Cookies play a fundamental role in the usability of the Internet. Although cookies currently serve many purposes, cookie-based tracking will continue to fade due to cookies’ inherent vulnerability to being blocked or exploited.
Some companies like Apple have begun sunsetting third-party pixels, with Safari already eliminating third-party pixels. Apple’s latest iOS14 update will give power back to the consumer to opt-in or opt-out of tracking on Facebook and other apps.
The most anticipated update is set to roll out in 2021 by Google. Making up 48% of the browser market, Google’s update will be the most detrimental to advertising strategies.
Marketers will need to develop a long-term strategy shifting from cookie-based ID regimes to building their own sources of customer data. At this time, there is no perfect solution that covers all the bases, but a few tactics to deploy ahead of 2021. Think of 2020 as the year of testing and setting KPIs.
Marketers can begin by investing in building their own lists. While third-party cookies will disappear, first-party cookies are here to stay.
This means marketers may not be able to rely on data from other companies, but can independently create or acquire their own sources of supporter data. All the data marketers collect via forms, call centers, giving history, site registration or login data can be used to develop audiences. A login is especially beneficial as it will enable an organization to build its own full view of the engaged supporter.
Using data from supporters who have actually shown interest in your company will typically drive higher conversion rates.
Before third-party cookies are completely eliminated, marketers should invest in brand awareness and lead-generation campaigns to acquire and grow their own file.
Once they have acquired their lead, they would continue to cultivate a relationship across email and social media, leverage retargeting to re-engage and convert those leads into a customer or donor.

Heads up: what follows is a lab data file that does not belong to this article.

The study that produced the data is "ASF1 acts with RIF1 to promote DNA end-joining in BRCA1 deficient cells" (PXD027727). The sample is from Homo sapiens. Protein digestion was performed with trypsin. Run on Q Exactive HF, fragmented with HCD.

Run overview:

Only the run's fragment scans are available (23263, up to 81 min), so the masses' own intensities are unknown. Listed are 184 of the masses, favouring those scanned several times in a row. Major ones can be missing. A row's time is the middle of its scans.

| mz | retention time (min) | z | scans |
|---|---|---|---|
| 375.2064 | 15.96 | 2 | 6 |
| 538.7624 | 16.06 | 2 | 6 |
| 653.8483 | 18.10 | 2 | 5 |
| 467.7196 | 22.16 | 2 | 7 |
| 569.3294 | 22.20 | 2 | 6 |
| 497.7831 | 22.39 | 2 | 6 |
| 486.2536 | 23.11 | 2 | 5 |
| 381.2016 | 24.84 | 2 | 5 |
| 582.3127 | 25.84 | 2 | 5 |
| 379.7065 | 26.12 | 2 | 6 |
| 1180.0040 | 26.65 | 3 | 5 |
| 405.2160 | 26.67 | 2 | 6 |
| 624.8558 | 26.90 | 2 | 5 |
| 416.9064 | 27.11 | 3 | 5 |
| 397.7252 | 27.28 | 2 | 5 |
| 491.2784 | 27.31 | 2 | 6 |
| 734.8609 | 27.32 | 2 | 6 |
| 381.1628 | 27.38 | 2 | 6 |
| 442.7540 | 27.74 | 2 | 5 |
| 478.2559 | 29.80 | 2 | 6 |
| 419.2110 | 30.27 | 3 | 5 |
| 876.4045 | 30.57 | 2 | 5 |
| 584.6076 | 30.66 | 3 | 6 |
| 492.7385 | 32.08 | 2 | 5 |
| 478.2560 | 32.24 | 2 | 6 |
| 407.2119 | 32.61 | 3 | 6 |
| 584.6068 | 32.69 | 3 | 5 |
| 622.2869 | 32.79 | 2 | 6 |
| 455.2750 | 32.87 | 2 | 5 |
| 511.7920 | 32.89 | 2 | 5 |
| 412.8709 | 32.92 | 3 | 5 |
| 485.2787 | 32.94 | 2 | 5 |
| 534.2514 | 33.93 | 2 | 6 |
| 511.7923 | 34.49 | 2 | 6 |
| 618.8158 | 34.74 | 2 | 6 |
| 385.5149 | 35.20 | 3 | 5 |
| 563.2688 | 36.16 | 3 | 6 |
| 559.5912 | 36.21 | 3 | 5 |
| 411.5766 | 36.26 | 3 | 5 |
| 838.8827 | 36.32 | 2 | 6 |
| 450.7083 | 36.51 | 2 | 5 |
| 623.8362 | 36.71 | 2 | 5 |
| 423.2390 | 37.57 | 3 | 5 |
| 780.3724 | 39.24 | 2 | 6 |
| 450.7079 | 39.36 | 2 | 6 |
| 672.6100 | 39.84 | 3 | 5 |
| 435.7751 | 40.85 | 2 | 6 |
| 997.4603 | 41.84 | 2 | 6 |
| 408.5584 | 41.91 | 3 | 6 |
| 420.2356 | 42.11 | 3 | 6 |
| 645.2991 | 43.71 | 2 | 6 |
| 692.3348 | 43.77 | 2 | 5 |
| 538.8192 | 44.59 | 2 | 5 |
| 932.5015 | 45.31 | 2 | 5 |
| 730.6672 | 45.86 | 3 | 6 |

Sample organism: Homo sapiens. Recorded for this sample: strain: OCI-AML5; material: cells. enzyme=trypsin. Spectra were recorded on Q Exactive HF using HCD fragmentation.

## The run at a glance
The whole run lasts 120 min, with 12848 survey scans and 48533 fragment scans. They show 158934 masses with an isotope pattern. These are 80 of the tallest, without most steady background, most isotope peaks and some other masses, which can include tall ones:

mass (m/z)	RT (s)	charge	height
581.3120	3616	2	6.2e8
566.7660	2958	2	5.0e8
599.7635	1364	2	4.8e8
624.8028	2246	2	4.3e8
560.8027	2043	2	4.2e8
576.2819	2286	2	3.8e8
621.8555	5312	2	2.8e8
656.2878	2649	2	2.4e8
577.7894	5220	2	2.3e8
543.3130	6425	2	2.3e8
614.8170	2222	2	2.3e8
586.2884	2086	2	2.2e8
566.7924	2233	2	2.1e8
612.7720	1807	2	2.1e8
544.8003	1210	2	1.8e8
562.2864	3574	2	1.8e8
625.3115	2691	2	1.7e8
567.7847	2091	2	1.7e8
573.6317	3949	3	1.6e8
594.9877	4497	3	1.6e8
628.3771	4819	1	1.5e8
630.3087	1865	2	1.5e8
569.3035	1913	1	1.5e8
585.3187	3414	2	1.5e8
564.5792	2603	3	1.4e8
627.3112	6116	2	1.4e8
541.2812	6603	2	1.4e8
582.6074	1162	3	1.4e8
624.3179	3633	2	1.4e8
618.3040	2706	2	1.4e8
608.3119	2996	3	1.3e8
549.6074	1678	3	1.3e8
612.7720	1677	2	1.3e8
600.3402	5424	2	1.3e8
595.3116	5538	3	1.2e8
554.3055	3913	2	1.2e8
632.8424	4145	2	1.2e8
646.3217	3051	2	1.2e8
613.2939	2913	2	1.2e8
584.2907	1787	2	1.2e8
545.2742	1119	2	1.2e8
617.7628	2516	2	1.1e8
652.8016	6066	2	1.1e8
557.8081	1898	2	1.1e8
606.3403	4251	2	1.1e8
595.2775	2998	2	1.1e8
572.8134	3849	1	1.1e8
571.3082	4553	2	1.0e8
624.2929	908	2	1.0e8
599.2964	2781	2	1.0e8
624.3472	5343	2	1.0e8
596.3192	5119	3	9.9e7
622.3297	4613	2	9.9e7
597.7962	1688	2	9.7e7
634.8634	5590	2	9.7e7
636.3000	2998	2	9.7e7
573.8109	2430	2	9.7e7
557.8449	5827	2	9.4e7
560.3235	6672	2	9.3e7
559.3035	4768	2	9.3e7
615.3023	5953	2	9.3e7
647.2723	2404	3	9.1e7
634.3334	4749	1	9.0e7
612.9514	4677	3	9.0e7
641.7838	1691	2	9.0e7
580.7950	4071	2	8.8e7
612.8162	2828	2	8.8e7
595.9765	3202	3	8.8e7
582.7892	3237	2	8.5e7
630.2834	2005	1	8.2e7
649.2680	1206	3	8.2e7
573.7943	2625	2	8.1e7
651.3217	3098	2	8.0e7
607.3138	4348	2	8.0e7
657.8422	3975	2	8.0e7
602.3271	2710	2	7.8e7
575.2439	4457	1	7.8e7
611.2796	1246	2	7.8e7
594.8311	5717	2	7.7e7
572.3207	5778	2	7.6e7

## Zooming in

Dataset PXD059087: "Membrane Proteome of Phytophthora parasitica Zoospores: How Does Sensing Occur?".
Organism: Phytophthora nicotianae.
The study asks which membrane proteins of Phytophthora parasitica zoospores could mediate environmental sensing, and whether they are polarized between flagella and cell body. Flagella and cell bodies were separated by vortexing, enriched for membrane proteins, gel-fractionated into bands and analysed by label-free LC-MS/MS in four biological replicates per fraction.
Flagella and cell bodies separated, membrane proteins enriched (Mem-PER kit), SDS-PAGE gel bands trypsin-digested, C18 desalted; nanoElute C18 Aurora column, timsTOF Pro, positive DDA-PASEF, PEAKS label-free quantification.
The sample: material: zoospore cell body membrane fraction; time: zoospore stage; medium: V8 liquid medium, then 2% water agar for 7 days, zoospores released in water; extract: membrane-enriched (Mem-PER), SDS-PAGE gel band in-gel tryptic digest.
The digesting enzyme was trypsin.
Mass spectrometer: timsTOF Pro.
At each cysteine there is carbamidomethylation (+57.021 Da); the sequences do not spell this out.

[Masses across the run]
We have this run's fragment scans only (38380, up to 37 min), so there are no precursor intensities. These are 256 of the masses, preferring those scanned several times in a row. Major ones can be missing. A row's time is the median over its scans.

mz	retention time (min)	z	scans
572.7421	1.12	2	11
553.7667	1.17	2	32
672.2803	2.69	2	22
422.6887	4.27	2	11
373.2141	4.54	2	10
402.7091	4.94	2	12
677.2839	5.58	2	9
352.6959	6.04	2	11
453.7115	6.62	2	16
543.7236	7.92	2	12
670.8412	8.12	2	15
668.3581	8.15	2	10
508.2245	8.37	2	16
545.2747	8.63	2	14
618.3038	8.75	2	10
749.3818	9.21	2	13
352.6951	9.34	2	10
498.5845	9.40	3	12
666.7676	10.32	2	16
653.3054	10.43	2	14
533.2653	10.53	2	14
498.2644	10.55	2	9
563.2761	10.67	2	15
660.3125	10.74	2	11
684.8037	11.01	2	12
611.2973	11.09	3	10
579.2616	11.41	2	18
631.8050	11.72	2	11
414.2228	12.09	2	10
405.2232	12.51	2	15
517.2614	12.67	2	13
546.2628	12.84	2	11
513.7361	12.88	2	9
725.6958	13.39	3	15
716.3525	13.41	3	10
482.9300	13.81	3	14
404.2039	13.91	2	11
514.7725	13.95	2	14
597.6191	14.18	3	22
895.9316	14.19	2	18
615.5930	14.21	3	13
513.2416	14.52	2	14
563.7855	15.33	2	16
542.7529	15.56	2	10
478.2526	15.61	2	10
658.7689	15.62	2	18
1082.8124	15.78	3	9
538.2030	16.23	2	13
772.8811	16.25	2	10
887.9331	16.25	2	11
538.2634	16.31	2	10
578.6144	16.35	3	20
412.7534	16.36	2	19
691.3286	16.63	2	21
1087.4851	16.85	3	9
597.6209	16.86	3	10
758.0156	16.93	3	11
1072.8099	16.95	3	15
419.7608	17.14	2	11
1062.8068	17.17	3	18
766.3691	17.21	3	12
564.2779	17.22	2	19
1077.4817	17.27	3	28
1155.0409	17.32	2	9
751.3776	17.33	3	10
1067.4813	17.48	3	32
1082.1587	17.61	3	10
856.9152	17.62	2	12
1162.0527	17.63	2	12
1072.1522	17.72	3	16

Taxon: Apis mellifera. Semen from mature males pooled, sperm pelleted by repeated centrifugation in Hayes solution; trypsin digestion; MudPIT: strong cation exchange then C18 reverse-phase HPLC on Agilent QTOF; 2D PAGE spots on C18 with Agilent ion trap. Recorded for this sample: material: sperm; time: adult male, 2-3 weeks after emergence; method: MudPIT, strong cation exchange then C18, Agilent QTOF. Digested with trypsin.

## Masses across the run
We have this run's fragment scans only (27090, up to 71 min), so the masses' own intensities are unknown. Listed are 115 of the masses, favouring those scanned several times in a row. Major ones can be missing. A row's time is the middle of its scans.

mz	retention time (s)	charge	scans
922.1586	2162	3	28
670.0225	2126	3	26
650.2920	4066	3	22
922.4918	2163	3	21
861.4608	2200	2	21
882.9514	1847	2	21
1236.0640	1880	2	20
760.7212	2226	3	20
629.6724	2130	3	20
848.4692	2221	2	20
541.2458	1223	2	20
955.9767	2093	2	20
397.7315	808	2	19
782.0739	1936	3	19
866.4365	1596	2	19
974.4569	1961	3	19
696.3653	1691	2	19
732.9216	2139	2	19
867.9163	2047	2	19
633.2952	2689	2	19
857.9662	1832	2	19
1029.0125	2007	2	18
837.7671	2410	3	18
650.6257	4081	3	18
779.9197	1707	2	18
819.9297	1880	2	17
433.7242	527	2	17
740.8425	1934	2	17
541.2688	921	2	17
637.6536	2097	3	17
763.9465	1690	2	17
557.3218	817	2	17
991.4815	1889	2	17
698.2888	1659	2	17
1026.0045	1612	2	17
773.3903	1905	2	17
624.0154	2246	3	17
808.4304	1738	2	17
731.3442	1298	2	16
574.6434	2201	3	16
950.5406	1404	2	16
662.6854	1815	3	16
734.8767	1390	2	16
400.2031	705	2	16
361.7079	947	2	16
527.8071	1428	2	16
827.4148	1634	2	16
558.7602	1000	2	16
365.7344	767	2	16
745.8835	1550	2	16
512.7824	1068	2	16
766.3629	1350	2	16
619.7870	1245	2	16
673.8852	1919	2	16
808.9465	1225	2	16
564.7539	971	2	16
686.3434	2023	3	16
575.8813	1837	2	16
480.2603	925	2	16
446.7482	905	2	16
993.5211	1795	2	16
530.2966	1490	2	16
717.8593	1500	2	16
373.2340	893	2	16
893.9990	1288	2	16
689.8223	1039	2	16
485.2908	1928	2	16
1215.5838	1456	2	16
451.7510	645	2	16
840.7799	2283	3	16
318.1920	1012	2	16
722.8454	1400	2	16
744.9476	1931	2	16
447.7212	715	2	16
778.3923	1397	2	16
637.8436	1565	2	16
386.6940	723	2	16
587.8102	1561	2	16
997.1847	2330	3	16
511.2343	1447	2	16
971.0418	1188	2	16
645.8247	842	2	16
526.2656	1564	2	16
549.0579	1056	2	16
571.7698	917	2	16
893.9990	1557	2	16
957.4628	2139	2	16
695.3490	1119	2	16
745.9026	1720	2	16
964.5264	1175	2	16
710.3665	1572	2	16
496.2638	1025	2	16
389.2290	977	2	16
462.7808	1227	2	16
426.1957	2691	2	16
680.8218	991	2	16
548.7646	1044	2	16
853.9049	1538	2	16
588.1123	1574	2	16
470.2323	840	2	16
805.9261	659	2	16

Next, marketers should begin to look into key advertising partners that can help reach targeted audiences and establish new benchmarks for the future. Advertisers can partner with platforms or publishers that collect their own first-party data.
In addition to the big names like Facebook and Google, there are many others who have built out their own audience data sets that advertisers can tap into.
Advertising platforms will need to rely heavily on contextual and keyword targeting to reach specific audiences as cookie-based targeting goes away (advertising to people who are actively consuming content related to your brand or offering).
Lastly, marketers will need to evaluate their reporting capabilities and possibly even invest in a new solution. Without third-party cookies, attribution reporting likely won’t be the same. It will be more challenging to track view-thru conversions and multi-touch attribution reporting.
This could involve investing in a new tool or incorporating better tracking yourself by sending UTM strings to CRMs and integrating more event tracking using Google Analytics.
The goal here is to begin planning now and use the rest of 2021 to lay the foundation. My experience from working with nonprofits for the last 10 years, on lean budgets, establishing cost-effective advertising plans is more important than ever.
Marketers should use the next two quarters to grow their lists, test platforms, and establish KPIs. By Q4, these will be up and running for the holiday season, ironing out any additional testing before third-party cookies disappear in Q1.
Ultimately, the trend toward privacy will likely have far-reaching consequences, but large shifts such as these often have unexpected outcomes. No one can be certain where this will lead us. The conversation around pixels, privacy, and data is constantly evolving — and quickly.
Potential changes on the horizon include further browser changes, adaptive solutions, and new technology offerings to reach audiences or further changes in regulation.